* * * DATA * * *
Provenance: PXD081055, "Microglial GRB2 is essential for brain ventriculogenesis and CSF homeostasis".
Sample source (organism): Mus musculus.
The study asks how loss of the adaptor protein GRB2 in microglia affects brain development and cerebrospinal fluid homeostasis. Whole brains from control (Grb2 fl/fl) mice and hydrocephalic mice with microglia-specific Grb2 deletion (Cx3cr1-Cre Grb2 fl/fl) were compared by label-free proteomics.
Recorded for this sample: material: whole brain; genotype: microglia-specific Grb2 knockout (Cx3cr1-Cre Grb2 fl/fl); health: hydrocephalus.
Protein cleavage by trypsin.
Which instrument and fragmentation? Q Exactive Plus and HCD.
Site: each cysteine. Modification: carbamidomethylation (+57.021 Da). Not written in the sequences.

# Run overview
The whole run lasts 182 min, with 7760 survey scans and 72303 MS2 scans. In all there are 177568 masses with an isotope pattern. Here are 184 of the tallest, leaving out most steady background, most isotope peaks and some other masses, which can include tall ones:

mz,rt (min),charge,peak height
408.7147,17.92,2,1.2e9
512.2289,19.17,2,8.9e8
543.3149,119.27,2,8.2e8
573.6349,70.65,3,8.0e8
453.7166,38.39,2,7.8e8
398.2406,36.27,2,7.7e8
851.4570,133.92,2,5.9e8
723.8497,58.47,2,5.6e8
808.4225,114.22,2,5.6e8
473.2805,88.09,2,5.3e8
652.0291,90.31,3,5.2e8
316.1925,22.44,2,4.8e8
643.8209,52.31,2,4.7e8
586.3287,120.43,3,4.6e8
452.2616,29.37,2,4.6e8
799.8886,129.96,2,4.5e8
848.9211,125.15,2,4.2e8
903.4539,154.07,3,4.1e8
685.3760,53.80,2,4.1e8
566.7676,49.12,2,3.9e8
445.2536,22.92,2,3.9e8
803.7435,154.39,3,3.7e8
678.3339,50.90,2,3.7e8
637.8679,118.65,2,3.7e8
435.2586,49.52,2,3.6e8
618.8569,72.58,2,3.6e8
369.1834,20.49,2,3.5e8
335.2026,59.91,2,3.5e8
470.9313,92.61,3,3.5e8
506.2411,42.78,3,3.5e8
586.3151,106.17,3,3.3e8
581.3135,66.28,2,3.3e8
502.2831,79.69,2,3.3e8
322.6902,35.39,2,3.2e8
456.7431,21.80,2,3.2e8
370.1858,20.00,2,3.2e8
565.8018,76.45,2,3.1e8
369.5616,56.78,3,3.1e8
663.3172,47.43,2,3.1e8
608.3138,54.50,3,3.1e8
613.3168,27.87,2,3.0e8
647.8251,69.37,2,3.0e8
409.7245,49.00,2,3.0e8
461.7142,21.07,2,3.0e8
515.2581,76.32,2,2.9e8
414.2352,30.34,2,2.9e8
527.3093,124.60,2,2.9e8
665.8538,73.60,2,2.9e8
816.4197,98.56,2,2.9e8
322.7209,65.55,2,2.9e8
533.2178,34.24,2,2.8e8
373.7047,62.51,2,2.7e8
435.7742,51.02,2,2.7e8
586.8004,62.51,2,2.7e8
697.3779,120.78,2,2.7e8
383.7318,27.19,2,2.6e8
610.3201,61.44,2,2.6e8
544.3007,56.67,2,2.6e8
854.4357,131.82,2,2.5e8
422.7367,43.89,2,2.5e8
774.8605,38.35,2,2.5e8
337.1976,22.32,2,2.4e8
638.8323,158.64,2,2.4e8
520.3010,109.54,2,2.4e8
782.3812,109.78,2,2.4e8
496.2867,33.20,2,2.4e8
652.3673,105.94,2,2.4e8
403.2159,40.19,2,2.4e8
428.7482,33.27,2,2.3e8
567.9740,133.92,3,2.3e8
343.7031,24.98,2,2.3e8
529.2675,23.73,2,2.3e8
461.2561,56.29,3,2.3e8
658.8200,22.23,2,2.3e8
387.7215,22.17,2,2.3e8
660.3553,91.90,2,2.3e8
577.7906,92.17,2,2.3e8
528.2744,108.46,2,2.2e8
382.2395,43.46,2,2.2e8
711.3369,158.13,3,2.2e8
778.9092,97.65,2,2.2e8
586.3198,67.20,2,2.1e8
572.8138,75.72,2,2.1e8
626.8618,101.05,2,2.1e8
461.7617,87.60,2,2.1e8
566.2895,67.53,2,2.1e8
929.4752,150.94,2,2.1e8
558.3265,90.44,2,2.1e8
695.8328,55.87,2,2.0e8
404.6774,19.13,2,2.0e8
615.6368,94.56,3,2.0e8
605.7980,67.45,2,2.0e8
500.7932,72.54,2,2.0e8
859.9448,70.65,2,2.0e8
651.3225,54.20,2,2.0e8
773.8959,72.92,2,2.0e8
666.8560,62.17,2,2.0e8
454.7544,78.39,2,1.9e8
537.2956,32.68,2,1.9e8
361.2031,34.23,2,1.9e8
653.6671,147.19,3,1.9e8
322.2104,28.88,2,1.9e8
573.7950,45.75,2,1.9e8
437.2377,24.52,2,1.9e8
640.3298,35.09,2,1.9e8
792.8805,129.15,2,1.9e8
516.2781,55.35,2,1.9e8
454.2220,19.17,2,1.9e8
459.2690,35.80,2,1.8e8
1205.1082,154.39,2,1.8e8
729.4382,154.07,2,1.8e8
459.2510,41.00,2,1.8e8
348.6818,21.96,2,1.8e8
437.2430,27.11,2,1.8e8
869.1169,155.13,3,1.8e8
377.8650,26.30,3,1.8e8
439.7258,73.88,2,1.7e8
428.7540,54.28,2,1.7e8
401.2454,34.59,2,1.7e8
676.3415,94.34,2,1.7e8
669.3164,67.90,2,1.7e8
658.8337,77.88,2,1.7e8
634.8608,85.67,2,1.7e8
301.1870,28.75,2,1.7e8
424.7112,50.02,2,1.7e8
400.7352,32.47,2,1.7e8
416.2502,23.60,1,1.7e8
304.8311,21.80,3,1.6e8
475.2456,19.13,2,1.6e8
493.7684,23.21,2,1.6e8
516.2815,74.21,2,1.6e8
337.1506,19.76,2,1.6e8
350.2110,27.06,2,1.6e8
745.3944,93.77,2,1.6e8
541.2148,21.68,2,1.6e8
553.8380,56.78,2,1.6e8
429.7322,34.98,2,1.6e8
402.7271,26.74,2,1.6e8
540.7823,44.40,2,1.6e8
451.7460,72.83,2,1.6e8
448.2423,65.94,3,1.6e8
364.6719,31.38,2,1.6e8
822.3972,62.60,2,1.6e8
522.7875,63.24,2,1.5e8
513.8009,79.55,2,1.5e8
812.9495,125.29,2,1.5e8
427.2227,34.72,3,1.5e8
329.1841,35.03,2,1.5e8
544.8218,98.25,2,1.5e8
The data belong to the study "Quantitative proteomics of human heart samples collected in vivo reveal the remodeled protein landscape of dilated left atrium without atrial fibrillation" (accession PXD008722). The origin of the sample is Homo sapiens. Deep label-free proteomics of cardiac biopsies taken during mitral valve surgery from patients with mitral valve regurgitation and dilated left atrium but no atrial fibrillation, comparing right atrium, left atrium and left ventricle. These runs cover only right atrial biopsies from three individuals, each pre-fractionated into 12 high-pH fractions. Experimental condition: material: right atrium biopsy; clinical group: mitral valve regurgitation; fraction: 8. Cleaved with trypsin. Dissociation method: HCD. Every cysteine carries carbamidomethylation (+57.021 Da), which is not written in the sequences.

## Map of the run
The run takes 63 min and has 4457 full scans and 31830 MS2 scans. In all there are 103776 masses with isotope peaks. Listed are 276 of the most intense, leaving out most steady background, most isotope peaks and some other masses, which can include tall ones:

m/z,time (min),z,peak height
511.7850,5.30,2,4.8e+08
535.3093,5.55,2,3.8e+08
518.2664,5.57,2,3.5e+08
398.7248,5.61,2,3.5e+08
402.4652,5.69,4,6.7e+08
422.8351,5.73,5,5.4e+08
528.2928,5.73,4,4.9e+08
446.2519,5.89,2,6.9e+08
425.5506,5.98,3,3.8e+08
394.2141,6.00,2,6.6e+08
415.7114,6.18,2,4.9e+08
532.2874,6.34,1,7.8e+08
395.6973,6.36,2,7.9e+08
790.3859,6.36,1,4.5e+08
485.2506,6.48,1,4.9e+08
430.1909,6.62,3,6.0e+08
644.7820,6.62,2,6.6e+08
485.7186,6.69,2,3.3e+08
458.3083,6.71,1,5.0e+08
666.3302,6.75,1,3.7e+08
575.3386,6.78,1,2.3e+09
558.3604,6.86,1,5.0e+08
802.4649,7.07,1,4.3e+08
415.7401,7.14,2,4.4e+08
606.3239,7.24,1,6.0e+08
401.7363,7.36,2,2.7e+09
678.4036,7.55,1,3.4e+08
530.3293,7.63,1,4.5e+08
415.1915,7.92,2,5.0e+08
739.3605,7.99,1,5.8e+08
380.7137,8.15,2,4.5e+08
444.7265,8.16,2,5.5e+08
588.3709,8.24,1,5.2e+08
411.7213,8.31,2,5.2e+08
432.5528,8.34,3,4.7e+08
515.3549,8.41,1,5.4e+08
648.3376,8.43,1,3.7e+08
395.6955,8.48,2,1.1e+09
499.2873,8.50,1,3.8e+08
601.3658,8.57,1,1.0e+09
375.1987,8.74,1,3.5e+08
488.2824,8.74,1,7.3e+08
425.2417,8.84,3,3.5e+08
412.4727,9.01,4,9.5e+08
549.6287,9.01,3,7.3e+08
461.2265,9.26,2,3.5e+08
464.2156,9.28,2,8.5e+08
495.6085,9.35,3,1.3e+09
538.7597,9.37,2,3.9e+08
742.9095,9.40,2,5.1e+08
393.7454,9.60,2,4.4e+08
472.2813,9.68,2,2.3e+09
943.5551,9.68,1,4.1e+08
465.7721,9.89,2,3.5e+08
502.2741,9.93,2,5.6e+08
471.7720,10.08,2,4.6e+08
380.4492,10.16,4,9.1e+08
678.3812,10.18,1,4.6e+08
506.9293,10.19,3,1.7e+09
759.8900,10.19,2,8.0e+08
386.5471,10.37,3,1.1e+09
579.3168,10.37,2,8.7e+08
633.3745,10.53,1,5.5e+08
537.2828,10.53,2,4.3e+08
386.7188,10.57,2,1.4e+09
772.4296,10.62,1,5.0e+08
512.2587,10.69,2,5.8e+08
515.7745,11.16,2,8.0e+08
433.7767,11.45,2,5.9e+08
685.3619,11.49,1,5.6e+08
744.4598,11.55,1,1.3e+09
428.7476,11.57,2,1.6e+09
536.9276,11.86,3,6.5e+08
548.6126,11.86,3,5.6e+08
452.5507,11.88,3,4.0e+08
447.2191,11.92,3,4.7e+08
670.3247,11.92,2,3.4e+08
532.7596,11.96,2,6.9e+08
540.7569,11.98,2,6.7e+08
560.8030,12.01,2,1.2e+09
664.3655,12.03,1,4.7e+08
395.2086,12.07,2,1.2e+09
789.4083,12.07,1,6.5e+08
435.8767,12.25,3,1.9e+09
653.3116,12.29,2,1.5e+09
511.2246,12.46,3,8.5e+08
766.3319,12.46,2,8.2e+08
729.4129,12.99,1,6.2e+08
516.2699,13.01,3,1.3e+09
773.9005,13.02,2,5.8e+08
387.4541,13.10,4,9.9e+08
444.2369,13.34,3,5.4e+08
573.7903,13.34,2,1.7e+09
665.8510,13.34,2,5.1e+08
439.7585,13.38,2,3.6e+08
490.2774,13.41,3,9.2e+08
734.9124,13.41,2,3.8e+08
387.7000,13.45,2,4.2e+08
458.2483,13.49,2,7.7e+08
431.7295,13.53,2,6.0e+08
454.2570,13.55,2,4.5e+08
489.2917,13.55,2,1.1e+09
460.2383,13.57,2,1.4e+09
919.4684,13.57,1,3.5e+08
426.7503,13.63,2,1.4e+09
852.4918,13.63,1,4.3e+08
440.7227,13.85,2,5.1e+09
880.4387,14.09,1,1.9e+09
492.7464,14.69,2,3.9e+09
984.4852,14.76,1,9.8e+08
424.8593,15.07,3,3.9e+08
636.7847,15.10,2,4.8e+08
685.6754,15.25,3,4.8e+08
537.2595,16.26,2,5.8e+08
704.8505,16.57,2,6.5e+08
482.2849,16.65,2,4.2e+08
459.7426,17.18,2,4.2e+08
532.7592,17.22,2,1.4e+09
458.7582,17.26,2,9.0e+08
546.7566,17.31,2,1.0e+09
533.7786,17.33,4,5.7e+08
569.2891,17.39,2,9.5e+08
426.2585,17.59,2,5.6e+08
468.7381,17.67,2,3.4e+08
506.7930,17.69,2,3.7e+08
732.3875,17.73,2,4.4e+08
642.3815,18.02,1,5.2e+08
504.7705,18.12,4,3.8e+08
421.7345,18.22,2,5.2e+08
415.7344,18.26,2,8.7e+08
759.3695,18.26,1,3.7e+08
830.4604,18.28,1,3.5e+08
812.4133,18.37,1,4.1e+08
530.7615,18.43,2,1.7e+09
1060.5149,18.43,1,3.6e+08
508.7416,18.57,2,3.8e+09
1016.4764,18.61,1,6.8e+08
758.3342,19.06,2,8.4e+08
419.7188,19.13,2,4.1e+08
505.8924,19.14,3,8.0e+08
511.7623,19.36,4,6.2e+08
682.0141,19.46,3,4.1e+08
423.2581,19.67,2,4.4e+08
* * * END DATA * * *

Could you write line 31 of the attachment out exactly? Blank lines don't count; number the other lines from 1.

445.2536,22.92,2,3.9e8